The Professor Got Educated

I wish every voter in the country would read this article. Okay, relatively few will, but I’m convinced she’ll be our next president anyway. From “The Education of Elizabeth Warren” in the New York Times, here’s a much shorter version:

By 1981, Ms. Warren and her husband had secured temporary teaching posts at the University of Texas, where she agreed to teach bankruptcy law. She quickly earned a reputation for lively lectures, putting students on the spot and peppering them with questions and follow-up questions…

Even visitors to her class got the treatment. One of them was Stefan A. Riesenfeld, a renowned bankruptcy professor who had come to lecture on the Bankruptcy Reform Act of 1978. The law, which had expanded bankruptcy protection for consumers, was already under attack by the credit industry, which argued that it made personal bankruptcy too attractive.

Even so, Mr. Riesenfeld explained to Ms. Warren’s class, those who filed personal bankruptcy were “mostly day laborers and housemaids who had lived at the economic margins and always would,” she wrote in her 2014 memoir.

“I asked the obvious follow-up question: ‘How did he know?’” Ms. Warren wrote. After more questioning, it became clear that not only did Mr. Riesenfeld have no real answer, he was irritated by Ms. Warren’s probing.

The subject struck close to home. When she was growing up in Oklahoma, her father’s heart attack had thrown their household into precarious financial territory, forcing her mother to take a minimum-wage job answering telephones at Sears.

She remembers being fearful as she lay in bed at night listening to her mother cry. “She thought I had gone to sleep. I didn’t know for sure the details of why she was crying, but I knew it was bad and that we could lose everything,” Ms. Warren said.

(Later, the oil glut of the 1980s would destroy her brother David’s once-thriving business delivering supplies to oil rigs. Her brother John, a construction worker, would also struggle after the oil market collapsed….)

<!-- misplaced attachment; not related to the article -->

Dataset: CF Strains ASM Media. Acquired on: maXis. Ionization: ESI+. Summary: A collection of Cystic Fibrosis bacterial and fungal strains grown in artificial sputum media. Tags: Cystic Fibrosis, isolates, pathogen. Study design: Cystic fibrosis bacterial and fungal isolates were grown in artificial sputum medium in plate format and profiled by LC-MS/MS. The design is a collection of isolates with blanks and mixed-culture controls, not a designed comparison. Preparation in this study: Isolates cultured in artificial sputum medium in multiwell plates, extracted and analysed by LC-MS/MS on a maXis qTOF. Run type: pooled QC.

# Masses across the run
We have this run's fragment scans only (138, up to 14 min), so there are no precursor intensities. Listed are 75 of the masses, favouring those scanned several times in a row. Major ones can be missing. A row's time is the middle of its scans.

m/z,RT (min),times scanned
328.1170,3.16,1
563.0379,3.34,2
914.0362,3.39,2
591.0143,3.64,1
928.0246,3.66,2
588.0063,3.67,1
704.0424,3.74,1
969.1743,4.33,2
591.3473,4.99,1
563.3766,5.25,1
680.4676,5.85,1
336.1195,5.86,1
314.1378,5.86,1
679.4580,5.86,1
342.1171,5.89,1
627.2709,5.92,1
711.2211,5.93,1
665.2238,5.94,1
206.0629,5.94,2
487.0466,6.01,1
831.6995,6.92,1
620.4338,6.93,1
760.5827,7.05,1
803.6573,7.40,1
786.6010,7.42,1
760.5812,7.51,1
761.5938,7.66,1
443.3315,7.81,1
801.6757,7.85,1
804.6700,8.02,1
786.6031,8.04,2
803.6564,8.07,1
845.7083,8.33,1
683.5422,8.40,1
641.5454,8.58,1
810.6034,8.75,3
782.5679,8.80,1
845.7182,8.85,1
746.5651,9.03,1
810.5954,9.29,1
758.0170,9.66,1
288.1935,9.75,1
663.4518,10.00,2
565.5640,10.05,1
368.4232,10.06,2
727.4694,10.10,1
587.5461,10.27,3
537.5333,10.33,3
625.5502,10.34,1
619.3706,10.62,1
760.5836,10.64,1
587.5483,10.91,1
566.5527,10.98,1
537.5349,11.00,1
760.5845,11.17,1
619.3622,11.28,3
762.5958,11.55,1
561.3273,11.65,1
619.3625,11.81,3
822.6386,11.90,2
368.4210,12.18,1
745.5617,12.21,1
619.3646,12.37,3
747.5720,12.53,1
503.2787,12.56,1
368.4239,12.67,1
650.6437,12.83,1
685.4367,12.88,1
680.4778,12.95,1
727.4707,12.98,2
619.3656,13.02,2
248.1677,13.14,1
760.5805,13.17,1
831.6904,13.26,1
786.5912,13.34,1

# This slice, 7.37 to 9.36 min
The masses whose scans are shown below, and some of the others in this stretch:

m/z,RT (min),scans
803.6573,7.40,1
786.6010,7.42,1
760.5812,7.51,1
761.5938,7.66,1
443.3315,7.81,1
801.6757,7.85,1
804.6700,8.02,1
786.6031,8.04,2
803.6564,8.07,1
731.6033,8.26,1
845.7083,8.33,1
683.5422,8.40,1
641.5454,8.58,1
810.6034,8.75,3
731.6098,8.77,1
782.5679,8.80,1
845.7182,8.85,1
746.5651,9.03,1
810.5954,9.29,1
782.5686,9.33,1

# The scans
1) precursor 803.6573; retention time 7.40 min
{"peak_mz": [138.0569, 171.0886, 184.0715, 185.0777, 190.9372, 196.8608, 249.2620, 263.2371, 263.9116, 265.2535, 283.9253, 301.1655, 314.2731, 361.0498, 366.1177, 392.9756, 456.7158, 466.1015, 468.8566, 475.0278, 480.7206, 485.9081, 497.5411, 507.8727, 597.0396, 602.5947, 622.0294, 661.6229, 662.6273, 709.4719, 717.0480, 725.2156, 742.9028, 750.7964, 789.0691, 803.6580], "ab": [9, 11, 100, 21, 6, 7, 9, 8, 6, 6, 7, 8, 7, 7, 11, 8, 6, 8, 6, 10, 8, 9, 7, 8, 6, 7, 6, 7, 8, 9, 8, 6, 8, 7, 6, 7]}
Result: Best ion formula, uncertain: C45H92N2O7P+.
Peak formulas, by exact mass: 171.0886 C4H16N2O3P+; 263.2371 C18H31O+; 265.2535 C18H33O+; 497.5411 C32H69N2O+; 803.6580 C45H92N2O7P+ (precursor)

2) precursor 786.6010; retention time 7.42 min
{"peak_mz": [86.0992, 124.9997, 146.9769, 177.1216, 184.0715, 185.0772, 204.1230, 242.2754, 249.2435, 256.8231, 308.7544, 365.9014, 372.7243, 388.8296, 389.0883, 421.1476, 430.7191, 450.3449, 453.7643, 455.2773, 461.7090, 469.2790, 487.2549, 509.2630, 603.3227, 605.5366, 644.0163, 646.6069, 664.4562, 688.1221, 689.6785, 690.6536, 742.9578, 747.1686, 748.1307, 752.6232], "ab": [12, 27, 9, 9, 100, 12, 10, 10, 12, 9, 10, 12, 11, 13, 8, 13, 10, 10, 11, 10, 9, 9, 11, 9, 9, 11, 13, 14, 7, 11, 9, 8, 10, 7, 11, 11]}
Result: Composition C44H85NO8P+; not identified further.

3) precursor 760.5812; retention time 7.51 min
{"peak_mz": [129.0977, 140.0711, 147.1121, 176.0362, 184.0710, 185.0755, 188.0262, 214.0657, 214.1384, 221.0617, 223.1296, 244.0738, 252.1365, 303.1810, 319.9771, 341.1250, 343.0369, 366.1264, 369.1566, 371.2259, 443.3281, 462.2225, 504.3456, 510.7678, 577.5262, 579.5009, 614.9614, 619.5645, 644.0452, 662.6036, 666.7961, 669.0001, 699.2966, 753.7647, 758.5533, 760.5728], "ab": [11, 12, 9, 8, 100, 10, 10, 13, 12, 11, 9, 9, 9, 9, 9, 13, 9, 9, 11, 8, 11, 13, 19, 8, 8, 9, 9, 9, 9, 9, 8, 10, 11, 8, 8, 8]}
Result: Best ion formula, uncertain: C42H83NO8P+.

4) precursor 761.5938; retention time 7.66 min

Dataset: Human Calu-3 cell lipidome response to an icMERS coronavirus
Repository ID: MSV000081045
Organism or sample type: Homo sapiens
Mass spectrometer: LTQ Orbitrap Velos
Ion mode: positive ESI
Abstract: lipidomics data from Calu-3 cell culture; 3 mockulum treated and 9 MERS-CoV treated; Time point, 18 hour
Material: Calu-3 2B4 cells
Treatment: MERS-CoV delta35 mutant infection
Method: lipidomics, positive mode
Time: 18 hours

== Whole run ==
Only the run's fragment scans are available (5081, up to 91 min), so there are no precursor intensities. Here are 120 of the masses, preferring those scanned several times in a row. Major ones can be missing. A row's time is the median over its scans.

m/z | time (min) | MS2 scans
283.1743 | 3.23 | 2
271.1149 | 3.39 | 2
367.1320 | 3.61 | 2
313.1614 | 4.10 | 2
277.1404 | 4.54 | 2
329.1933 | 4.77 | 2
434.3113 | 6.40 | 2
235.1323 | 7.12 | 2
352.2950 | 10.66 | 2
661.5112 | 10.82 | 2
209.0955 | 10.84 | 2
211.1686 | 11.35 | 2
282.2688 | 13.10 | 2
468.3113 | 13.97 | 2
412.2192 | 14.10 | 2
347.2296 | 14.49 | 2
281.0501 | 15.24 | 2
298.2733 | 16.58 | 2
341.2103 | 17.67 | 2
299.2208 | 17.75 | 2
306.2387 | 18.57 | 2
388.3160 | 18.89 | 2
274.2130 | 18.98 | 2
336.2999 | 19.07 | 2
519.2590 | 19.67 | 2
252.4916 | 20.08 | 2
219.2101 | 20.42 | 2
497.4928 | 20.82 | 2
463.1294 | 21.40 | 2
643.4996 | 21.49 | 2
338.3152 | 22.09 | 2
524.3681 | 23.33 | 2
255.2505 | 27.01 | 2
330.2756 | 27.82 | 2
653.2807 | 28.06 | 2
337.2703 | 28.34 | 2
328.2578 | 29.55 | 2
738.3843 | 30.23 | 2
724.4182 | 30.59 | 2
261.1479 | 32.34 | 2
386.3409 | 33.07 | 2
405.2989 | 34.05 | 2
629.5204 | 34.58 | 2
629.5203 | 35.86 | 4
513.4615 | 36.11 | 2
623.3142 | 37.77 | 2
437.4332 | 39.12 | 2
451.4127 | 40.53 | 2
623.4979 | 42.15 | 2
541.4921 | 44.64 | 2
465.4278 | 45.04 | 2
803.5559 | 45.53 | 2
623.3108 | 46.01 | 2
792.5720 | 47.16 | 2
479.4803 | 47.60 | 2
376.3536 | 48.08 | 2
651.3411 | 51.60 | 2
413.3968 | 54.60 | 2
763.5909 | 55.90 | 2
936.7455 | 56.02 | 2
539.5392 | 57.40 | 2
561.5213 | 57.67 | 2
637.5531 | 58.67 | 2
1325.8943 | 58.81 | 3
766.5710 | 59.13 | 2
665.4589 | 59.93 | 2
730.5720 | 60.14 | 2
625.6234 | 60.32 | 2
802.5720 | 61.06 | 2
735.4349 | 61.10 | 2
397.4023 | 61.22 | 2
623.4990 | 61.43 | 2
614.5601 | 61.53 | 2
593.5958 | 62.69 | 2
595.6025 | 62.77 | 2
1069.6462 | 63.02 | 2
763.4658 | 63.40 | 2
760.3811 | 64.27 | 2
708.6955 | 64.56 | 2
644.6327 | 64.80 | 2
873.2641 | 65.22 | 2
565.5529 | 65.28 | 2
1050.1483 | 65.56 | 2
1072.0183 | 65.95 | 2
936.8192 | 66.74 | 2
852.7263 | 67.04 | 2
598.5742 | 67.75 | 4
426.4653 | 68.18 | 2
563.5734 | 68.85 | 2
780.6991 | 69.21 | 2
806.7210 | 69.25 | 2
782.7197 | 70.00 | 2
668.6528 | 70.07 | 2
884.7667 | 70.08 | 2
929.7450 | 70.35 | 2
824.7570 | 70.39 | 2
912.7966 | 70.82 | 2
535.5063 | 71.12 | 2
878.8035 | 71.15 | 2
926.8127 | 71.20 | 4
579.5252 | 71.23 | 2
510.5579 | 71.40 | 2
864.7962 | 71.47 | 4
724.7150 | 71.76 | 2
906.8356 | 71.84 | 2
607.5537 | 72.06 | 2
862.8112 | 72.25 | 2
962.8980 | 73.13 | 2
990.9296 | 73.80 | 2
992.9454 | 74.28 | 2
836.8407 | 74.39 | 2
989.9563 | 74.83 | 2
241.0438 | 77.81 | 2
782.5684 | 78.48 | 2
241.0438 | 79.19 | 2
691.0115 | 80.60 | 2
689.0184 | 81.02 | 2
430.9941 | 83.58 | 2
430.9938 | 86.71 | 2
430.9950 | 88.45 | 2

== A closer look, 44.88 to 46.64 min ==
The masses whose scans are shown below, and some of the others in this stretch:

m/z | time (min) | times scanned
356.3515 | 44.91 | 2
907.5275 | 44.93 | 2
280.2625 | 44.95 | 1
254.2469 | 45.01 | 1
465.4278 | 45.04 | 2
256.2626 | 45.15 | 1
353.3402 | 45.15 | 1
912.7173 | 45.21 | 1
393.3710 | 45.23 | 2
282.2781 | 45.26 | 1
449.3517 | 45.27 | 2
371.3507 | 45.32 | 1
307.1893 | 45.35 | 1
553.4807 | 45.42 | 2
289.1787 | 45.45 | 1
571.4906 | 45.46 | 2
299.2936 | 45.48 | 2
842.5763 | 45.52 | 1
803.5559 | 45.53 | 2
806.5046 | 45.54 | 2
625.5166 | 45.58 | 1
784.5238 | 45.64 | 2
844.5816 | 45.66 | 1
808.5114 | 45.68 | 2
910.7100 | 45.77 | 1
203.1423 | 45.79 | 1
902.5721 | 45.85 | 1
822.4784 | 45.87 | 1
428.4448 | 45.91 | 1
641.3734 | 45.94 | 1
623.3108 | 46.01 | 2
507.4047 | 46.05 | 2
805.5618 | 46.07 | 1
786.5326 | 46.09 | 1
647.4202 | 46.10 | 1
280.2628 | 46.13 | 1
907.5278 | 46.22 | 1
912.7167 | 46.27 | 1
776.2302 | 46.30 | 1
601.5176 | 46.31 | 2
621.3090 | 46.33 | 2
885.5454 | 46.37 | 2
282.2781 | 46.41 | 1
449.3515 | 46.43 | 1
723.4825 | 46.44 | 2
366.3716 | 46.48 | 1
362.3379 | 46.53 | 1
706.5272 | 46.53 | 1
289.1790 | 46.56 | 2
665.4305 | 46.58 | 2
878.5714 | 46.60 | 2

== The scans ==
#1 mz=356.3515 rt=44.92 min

She wanted answers, more than Professor Riesenfeld could provide….

Dozens of people would eventually be involved in the … analysis of a quarter million pieces of data gathered from bankruptcy cases filed from 1981 through 1985.

Among the researchers was Kimberly S. Winick, then a University of Texas law student … While Ms. Warren didn’t talk a lot about her views, Ms. Winick said she believed that the project’s initial theory was that, “If you filed bankruptcy, you must be cheating.”

“Liz was from a more conservative place,” Ms. Winick said. “And she was somebody who had worked very, very, very hard all her life. And she had never walked away from a debt. And I think she kind of started with the view — let’s see what people are doing and how they’re cadging on their debts and screwing their creditors.”

That was the conventional thinking of the day….

While the [bankruptcy files] did not tell the whole story, they provided enough evidence for Mr. Warren and her co-authors to write, “Repeatedly, we have been surprised by the data and forced to rethink our own understanding of bankruptcy”.

… Over the years, the research elevated Ms. Warren’s status, from little-known Texas professor to sought-after lecturer, writer and consultant in bankruptcy law. It also set the stage for her career in politics.

In 1995, Mike Synar, a former Democratic congressman from her home state, asked Ms. Warren, by then a Harvard professor, to advise a special commission reviewing the bankruptcy system….

It was during that period, in 1996, that she switched her party affiliation from Republican to Democrat, though she insists that her essential conversion was from “not political” to “political”.

“I didn’t come from a political family,” she said. “I hadn’t been political as an adult. I was raising a family, teaching school and doing my research,” she said.

Then she went to Capitol Hill.

“I quickly discovered that every single Republican was on the side of the banks and half the Democrats were,” she said. “But whenever there was someone who would stand up for working families, it was a Democrat.”

She added, “I picked sides, got in the fight, and I’ve been in the fight ever since”.

merlin_159494604_bb8319a0-292c-4940-9d65-d3e2c6834404-jumboUniversity of Texas, 1985.

An appropriate addendum.

Our Next President

12,000 people showed up on a Monday night in Minneapolis to see Sen. Elizabeth Warren, seven months before the Minnesota primary election. After she spoke, she spent three hours taking selfies with anyone who wanted one. I think it’s time to put the “Nevertheless She Persisted” bumper stickers on the cars.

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Correction:  It was at Macalester College in St. Paul, the other Twin City. Still very impressive, of course.